Comparison photos of a sunspot group shot December 26, 2015 using McDonald Observatory's solar viewing system. At left, the view from the system's new Semmes camera. At right, the view from the old Semmes camera. (Kevin Mace/McDonald Observatory)
This artist's concept shows the orbit of the newly discovered Jupiter-mass planet orbiting the star HD 32963, compared to the orbits of Earth and Jupiter around the Sun. Credit: Stefano Meschiari/McDonald Observatory
This artist's concept shows the relative sizes and separation of the star HD 32963 and its newly discovered Jupiter-mass planet. Credit: Stefano Meschiari/McDonald Observatory
McDonald Observatory astronomer Natalie Gosnell and her team used the open star cluster NGC 188 as a laboratory to study stellar evolution. Credit: Digitized Sky Survey 2 (STScI/AURA, Palomar/Caltech, and UKSTU/AAO)
Left: A normal star in a binary system gravitationally pulls in matter from an aging companion star that has swelled to a bloated red giant that has expanded to a few hundred times of its original size. Right: After a couple hundred million years the red giant star has burned out and collapsed to the white dwarf that shines intensely in ultraviolet wavelengths. The companion star has bulked up on the hydrogen siphoned off of the red giant star to become much hotter, brighter and bluer than it was previously. Credit: NASA/ESA, A. Feild (STScI)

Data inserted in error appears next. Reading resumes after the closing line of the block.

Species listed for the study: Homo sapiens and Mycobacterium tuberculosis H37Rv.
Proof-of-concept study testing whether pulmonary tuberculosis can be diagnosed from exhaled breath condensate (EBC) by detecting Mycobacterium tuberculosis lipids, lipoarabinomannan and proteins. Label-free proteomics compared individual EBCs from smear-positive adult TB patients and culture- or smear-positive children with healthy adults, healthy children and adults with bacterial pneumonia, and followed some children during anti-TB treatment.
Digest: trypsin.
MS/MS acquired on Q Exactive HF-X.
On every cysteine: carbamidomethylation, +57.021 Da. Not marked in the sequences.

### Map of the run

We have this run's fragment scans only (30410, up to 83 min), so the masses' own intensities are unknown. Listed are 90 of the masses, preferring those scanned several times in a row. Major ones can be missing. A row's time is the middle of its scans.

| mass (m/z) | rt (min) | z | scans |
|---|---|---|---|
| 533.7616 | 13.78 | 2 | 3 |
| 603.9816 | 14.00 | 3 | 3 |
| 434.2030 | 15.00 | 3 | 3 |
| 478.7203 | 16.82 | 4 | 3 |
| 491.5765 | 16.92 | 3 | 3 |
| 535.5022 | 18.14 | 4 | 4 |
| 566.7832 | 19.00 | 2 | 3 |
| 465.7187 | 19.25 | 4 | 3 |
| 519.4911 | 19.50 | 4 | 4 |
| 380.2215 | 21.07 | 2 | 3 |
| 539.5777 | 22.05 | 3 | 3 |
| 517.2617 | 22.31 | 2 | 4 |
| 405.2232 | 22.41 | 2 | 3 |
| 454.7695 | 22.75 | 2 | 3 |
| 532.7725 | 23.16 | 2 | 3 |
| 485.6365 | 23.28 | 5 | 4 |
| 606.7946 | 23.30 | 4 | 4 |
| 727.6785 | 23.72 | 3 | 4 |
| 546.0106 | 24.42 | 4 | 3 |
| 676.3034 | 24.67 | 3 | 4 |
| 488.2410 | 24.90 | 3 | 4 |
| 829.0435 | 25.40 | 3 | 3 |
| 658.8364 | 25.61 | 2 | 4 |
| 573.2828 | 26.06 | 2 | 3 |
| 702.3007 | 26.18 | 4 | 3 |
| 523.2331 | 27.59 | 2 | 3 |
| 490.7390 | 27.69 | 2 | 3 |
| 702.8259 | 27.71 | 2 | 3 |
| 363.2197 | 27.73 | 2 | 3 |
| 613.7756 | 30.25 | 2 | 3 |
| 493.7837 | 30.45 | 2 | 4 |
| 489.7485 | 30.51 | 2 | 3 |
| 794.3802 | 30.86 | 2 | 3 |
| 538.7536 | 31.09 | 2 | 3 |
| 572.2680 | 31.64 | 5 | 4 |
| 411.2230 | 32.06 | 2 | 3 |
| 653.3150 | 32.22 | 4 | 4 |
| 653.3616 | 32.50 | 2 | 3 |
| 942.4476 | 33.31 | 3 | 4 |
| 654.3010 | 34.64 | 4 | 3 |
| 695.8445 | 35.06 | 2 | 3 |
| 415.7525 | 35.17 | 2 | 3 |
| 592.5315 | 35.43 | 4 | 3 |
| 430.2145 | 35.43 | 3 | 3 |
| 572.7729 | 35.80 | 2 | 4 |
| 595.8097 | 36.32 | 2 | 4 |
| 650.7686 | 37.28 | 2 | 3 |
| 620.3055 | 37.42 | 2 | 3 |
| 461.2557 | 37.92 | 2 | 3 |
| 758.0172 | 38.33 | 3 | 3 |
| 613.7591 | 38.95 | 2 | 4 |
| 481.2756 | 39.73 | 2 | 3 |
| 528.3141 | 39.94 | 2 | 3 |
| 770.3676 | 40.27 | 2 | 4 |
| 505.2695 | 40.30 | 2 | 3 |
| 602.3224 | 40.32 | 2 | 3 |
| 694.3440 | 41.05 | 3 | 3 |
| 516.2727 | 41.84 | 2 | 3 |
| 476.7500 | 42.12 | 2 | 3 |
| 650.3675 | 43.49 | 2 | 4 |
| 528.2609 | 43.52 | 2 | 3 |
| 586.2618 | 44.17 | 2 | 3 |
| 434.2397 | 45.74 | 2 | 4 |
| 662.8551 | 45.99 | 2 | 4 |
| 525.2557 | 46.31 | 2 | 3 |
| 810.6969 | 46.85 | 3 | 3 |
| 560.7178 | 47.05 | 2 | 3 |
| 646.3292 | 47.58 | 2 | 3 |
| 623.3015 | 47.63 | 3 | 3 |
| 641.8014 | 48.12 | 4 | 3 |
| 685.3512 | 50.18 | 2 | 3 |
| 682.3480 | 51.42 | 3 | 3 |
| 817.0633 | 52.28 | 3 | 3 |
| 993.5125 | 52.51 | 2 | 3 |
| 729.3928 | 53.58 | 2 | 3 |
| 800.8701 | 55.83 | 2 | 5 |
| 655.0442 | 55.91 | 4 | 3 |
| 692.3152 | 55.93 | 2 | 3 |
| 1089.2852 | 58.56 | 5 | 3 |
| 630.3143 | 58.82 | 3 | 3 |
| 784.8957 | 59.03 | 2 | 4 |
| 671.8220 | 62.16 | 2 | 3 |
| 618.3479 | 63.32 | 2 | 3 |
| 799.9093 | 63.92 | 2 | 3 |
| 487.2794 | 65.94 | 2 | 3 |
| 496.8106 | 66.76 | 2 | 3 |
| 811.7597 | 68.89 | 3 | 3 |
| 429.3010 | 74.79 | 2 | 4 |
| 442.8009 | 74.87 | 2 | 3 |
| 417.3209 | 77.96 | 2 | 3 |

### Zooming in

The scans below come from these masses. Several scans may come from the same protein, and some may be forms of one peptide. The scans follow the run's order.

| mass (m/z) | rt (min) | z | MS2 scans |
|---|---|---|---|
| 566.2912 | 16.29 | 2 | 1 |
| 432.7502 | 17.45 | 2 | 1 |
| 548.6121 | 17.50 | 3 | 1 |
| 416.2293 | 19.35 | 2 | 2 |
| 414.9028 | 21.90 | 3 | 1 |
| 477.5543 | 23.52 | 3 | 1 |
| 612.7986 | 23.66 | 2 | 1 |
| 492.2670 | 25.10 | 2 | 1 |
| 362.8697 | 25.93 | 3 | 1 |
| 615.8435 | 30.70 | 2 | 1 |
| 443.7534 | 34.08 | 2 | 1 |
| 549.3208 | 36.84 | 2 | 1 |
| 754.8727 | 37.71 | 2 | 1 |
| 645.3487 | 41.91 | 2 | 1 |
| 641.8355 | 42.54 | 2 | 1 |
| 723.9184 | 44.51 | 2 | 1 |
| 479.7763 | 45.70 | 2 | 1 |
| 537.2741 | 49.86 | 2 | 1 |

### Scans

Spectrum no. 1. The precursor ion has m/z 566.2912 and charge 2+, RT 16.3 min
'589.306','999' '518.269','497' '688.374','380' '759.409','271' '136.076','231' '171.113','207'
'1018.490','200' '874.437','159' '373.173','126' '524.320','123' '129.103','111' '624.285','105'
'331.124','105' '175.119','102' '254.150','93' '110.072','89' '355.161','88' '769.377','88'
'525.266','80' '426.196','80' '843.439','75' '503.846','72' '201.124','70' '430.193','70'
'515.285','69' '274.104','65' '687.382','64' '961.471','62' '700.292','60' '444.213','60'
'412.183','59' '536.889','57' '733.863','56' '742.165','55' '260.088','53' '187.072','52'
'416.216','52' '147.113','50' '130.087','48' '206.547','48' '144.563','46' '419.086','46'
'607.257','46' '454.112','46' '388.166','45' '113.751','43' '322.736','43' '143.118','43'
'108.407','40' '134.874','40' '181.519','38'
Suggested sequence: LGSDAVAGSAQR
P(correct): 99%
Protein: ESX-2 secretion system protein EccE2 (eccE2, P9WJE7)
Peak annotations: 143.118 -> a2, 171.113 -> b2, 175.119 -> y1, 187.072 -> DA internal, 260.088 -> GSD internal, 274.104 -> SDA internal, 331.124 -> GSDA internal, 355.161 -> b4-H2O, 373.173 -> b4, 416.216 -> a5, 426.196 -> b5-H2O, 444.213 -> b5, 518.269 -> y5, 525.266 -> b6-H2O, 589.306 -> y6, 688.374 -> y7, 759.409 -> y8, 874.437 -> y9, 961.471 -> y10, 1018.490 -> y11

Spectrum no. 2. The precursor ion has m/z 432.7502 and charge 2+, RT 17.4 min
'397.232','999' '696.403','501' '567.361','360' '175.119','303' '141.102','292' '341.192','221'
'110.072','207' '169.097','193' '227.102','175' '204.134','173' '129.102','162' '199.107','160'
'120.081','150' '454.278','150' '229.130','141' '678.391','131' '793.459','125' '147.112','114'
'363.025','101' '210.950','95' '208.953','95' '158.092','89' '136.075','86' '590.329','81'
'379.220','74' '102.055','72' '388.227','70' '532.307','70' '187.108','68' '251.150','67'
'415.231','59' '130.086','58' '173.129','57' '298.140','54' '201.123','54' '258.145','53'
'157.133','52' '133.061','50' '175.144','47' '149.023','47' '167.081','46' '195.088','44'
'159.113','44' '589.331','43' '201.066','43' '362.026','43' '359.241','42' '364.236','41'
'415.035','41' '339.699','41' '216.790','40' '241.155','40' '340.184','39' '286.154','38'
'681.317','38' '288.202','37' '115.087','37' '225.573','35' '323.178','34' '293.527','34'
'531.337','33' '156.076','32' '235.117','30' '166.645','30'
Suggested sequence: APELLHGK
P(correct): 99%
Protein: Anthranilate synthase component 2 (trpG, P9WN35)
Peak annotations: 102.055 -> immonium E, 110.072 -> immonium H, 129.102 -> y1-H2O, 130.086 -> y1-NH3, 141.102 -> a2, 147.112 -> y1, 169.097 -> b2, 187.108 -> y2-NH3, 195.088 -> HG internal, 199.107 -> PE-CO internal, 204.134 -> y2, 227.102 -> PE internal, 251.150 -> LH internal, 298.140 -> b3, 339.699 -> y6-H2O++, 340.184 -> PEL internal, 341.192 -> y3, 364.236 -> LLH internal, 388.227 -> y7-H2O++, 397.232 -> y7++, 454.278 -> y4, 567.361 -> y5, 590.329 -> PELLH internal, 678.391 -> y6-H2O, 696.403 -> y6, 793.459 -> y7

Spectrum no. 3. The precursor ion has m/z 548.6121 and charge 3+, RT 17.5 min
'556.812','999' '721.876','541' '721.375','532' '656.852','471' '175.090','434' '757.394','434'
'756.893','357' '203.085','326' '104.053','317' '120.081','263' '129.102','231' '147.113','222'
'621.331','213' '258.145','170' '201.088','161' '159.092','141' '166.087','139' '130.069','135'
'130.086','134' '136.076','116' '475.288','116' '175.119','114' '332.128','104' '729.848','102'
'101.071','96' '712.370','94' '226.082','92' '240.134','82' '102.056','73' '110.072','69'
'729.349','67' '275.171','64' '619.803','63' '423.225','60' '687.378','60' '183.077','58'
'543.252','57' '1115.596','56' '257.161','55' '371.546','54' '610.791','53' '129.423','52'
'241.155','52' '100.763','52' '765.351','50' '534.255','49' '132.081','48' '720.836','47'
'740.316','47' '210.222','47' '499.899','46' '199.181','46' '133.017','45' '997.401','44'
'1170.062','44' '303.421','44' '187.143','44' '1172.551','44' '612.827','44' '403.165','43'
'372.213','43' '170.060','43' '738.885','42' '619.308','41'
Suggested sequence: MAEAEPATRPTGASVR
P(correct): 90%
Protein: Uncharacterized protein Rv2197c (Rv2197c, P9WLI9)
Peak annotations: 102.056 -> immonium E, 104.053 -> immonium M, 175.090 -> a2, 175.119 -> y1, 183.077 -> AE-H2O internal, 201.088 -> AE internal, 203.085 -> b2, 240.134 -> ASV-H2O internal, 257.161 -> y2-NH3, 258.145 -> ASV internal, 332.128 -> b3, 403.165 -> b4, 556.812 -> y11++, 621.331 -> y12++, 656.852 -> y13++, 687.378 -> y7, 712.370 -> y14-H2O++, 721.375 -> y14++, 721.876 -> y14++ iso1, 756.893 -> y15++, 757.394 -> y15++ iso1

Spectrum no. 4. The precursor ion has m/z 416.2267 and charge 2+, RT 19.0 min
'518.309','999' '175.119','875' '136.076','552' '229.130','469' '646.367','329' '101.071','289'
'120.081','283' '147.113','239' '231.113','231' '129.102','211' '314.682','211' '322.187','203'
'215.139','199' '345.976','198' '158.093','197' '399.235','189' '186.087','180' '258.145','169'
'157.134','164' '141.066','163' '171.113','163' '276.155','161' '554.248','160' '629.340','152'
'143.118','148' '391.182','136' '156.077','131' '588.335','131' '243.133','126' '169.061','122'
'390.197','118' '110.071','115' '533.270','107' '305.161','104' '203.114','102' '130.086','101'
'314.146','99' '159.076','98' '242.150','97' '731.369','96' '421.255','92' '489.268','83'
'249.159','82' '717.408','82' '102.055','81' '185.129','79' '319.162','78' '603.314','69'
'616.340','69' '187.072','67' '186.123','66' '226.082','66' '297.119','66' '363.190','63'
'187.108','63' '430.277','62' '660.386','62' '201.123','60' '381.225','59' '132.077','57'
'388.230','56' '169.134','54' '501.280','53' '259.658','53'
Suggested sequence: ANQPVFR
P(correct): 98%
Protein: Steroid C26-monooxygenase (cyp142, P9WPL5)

This image shows a region of the CANDELS GOODS-South field, which is one of the fields used in this study. This image combines data taken from Hubble Space Telescope's optical and near-infrared cameras, and contains galaxies at a range of distances. The larger galaxies are relatively close by, while the smallest specks hail from the earlier universe. Some of the smallest dots in this image are those used in this study; their light is coming from 0.5 to 1.5 billion years after the Big Bang.
The regular brightness pulsations (red) of white dwarf star PG1149+057 are visibly affected by an outburst (green). Such outbursts have been detected in two pulsating white dwarfs to date, and astronomers plan to hunt for more examples. (Credit: J.J. Hermes/Univ. of Warwick/NASA)
This size and scale of the Kepler-452 system compared alongside the Kepler-186 system and the solar system. Kepler-186 is a miniature solar system that would fit entirely inside the orbit of Mercury.
Scientists using data from NASA's Kepler mission have confirmed the first near-Earth-size planet orbiting in the habitable zone of a sun-like star. The habitable zone is the region around a star where temperatures are just right for water to exist in its liquid form.
The artistic concept compares Earth (left) to the new planet, called Kepler-452b, which is about 60 percent larger. The illustration represents one possible appearance for Kepler-452b — scientists do not know whether the planet has oceans and continents like Earth.
This artist's concept depicts one possible appearance of the planet Kepler-452b, the first near-Earth-size world to be found in the habitable zone of star that is similar to the Sun. The habitable zone is a region around a star where temperatures are right for water — an essential ingredient for life as we know it — to pool on the surface. Scientists do not know if Kepler-452b can support life or not.